Sex and Porn: How to Talk About It

sex and porn cucumber

Photo by Charles Deluvio on Unsplash

There's a big gap in reality between sex and porn, Kia Handley and The Sugar Doctor discuss how to talk about the issue of sexual expectations that arise from online porn.

[Full Transcript Below]

You can listen to the show live on Monday mornings from 9:30 am on ABC Newcastle at 1233AM or stream live here.

[Original recording on ABC website here]

Kia Handley is: Not a car! Presenter ABC Newcastle. Loves vintage, Eurovision & great stories.

You can also find the incredibly talented Kia Handley on ABC  Newcastle Mornings here, Twitter @kiahandley  Facebook kiahandleyjourno and on her podcasts: This Retro Life & Let’s Talk-  Rural Mental Health, PLUS even more amazing gems here.

Have You Seen This Ad From NZ on Sex and Porn?

Kia: Have you seen this TV commercial, you probably haven’t seen it on your TV because it was made in New Zealand, but it has been shared EVERYWHERE on line, it’s gone a little bit viral.

Here’s a little bit of it;

[Ad plays]

Sue: Hiya, I’m Sue. This is Derek. We’re here because your son just looked us up on line. You know, to watch us.

Matt’s Mum:  [shouts] Matt! Matt darling! There’s some people here to see you!

So… he watches you online?

Sue: Yeah! You know, on his laptop

Derek: ipad, playstation

Sue: his phone, your phone,

Derek: Smart TV, projector…

Sue: Yeah anyway, we usually perform for adults, but your son’s just a kid. He might not know how relationships actually work. We don’t even talk about consent, do we, no we just get straight to it.

Derek: Yeah. And I’d never act like that in real life.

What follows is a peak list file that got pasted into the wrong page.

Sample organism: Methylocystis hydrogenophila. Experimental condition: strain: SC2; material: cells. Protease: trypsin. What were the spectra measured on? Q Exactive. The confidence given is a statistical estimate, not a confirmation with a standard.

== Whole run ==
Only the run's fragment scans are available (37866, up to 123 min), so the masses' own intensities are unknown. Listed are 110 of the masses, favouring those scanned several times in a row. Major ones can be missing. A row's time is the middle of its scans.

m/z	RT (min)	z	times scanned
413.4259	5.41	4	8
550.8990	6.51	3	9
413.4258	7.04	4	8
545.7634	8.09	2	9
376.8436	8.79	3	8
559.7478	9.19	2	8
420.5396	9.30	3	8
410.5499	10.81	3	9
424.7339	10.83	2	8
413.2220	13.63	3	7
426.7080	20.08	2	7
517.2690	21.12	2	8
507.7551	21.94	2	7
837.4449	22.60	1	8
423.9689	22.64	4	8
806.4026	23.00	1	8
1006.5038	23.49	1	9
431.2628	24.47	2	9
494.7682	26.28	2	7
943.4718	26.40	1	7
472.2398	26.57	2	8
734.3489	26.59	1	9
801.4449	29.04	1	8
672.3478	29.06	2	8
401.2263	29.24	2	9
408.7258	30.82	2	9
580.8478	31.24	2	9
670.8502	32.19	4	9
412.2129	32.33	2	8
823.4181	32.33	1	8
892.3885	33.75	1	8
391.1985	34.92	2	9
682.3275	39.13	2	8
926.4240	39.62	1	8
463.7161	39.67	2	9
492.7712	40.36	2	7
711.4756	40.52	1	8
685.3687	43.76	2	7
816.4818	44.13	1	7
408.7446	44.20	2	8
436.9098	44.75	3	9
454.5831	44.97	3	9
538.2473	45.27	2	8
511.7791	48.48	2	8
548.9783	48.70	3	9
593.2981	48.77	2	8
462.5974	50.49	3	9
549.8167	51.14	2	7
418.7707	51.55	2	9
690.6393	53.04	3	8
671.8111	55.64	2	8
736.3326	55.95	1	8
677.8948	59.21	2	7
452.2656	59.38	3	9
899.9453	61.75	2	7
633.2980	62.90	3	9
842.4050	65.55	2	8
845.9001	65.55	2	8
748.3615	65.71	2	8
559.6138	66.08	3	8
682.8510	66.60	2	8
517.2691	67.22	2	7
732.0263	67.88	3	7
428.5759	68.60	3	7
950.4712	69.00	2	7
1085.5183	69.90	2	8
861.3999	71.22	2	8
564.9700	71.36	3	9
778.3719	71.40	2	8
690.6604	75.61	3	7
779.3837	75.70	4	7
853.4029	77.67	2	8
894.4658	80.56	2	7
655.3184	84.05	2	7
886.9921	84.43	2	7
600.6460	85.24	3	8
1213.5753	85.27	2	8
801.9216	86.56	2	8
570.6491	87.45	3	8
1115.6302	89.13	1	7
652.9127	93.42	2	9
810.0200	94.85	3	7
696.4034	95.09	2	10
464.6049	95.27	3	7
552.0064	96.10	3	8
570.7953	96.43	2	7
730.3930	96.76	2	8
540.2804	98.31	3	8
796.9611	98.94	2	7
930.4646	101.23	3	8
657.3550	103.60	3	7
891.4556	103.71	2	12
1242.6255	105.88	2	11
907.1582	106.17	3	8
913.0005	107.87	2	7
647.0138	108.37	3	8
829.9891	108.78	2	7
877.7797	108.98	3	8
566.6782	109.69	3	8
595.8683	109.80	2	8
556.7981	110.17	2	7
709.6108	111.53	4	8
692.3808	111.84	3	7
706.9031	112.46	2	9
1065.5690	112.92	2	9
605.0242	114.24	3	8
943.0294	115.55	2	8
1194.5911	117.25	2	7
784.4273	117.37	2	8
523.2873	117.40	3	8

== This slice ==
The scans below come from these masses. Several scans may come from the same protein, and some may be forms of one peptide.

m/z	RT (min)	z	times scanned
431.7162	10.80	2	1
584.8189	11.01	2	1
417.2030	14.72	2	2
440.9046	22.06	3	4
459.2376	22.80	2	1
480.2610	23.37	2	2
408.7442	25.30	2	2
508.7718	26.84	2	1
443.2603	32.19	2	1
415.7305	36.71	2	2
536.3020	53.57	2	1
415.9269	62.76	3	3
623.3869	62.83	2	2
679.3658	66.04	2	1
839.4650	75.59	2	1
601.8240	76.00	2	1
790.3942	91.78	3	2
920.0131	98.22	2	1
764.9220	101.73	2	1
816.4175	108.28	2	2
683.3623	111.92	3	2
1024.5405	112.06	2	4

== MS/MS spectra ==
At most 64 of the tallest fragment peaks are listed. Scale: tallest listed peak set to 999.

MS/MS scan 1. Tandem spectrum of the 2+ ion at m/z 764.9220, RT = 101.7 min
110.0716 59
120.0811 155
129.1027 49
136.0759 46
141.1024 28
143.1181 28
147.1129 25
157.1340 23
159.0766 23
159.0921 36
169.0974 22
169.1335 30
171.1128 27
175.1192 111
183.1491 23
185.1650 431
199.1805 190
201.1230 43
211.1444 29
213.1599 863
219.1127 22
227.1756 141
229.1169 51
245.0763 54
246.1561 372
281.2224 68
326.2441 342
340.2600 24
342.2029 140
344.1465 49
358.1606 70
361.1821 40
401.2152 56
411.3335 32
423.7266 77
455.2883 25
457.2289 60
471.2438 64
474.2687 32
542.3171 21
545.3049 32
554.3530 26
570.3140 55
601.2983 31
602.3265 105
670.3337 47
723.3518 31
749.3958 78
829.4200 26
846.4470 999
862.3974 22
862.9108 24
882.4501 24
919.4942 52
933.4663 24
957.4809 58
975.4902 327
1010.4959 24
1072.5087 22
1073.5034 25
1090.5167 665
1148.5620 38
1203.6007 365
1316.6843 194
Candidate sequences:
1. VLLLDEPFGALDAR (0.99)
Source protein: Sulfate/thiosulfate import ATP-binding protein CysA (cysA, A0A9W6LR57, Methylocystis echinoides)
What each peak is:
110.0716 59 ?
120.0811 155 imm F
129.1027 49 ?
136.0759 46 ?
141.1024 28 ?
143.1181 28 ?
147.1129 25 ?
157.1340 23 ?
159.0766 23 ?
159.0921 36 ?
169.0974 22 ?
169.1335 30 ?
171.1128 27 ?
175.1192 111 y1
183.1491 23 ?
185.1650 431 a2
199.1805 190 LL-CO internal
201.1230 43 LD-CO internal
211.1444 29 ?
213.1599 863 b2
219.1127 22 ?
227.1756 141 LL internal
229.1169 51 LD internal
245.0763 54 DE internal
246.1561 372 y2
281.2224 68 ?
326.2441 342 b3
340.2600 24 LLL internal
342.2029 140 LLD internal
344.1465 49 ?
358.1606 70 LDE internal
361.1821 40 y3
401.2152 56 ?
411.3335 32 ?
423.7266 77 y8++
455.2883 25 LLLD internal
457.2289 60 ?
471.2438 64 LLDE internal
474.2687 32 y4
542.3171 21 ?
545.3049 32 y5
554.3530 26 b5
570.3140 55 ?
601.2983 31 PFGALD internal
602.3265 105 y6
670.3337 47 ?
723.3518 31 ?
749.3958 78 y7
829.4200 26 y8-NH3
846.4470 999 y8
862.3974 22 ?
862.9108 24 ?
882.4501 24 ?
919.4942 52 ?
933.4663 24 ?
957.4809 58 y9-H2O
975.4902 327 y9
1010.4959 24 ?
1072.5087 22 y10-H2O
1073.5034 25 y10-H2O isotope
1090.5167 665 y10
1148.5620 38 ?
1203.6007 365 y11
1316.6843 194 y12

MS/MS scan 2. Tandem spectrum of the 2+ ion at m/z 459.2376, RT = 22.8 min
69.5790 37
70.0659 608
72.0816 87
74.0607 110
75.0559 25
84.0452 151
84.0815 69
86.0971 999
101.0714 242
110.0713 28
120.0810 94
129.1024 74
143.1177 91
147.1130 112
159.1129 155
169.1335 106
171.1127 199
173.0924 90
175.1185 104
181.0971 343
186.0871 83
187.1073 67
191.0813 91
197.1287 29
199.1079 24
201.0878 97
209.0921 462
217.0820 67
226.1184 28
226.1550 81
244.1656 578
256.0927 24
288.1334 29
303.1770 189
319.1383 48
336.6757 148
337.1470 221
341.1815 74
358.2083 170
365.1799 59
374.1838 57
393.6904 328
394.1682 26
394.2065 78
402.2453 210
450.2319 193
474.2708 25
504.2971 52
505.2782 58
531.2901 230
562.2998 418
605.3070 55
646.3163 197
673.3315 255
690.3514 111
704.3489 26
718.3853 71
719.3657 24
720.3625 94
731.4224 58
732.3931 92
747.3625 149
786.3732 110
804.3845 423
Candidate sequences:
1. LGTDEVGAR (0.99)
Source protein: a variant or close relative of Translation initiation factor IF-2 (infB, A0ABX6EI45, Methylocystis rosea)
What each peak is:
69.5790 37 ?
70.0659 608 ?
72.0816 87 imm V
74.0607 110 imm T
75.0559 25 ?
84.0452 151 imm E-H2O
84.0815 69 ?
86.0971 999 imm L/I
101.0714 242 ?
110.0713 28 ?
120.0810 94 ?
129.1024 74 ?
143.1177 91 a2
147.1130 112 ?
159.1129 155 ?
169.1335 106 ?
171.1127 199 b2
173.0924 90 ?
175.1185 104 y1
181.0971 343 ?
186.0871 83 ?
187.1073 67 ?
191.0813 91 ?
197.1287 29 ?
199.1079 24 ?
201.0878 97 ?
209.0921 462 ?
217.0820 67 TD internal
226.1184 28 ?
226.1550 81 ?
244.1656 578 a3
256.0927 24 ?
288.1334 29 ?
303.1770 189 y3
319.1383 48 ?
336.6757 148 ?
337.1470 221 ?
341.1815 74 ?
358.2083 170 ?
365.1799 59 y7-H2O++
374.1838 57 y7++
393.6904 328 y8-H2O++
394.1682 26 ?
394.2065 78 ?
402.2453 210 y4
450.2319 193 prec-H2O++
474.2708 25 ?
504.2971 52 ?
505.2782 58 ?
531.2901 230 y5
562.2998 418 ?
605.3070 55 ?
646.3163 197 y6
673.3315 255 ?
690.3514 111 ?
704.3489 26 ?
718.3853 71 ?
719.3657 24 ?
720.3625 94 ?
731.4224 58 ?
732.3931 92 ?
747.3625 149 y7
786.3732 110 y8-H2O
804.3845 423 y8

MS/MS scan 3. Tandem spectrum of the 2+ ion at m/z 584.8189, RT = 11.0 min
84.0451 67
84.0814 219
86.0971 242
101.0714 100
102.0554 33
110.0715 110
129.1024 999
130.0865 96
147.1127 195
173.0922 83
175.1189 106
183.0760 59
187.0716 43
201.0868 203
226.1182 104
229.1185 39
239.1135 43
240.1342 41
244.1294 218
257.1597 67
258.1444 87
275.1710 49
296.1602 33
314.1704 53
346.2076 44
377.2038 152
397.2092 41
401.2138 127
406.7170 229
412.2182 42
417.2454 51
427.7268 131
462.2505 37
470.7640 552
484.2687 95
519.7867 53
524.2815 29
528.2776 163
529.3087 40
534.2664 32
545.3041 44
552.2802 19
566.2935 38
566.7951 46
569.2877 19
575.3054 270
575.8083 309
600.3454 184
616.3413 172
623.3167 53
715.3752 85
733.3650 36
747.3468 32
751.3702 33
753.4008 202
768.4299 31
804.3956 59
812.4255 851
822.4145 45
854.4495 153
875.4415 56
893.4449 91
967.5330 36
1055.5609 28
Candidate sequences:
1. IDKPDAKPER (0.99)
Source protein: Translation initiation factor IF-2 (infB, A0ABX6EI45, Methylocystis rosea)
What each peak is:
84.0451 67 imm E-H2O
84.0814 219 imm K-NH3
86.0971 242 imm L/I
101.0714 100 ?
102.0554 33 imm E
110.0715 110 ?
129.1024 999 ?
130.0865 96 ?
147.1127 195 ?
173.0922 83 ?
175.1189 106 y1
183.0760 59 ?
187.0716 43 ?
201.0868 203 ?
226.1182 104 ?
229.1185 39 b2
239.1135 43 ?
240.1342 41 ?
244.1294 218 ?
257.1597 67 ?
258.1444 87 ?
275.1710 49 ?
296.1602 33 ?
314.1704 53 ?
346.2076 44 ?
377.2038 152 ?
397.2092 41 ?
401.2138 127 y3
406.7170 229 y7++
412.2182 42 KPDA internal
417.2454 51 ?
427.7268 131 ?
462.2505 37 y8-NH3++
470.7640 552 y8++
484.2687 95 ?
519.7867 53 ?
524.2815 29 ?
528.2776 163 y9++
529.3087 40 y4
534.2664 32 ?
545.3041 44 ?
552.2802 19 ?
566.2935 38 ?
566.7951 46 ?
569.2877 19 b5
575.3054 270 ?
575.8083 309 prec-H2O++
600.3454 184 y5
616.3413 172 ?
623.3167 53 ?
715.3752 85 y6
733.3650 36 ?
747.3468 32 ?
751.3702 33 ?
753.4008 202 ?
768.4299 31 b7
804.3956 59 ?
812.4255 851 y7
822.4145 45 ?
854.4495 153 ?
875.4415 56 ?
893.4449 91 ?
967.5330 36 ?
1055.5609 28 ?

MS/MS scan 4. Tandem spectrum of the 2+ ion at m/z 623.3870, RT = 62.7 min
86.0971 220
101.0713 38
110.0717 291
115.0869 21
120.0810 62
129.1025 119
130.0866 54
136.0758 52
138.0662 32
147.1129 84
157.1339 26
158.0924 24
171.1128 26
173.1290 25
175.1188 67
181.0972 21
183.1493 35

What's Great About This Sex and Porn Campaign?

Kia: It’s a bit of an education program around online sex and porn; what healthy sexual relationships look like in the flesh, not in that online space.

How big a reality check can relationships be for someone who has learnt a lot about sexual encounters in that porn space?

Well let’s have a chat about this with Relationship Coach from The Sugar Doctor, Tara Whitewood. Good morning!

Tara: Good morning kia

Kia: What do you make of this advertisement in New Zealand first?

Tara: I love it. It’s the best. They’re so funny. There are so many wonderful campaigns that come out of New Zealand. And in this context it’s actually part of a series as well. And it catches your attention. It’s fantastic.

Kia: Because it’s not easy to do in a family friendly public television air time kind of way… but they managed to make it work!

Tara: Exactly. And to make it so humorous means that it is going to be spread. Some of the more serious fear based ads about sex and porn, tend to get passed over. So it’s very clever.

Kia: Yeah what is the point of this? What is the hope of this advertising campaign? What are they hoping to achieve?

Tara: It’s about really opening up the conversation now about the gap between a real sexual encounter, a real life sexual encounter and then in this context, what kids might see in pornography. And how to talk about the gap there with children and their families.

Are Australians Bad at Talking About Sex?

Tara: We’re absolutely terrible at it! And not just for children, I think we’re terrible at it through all age groups.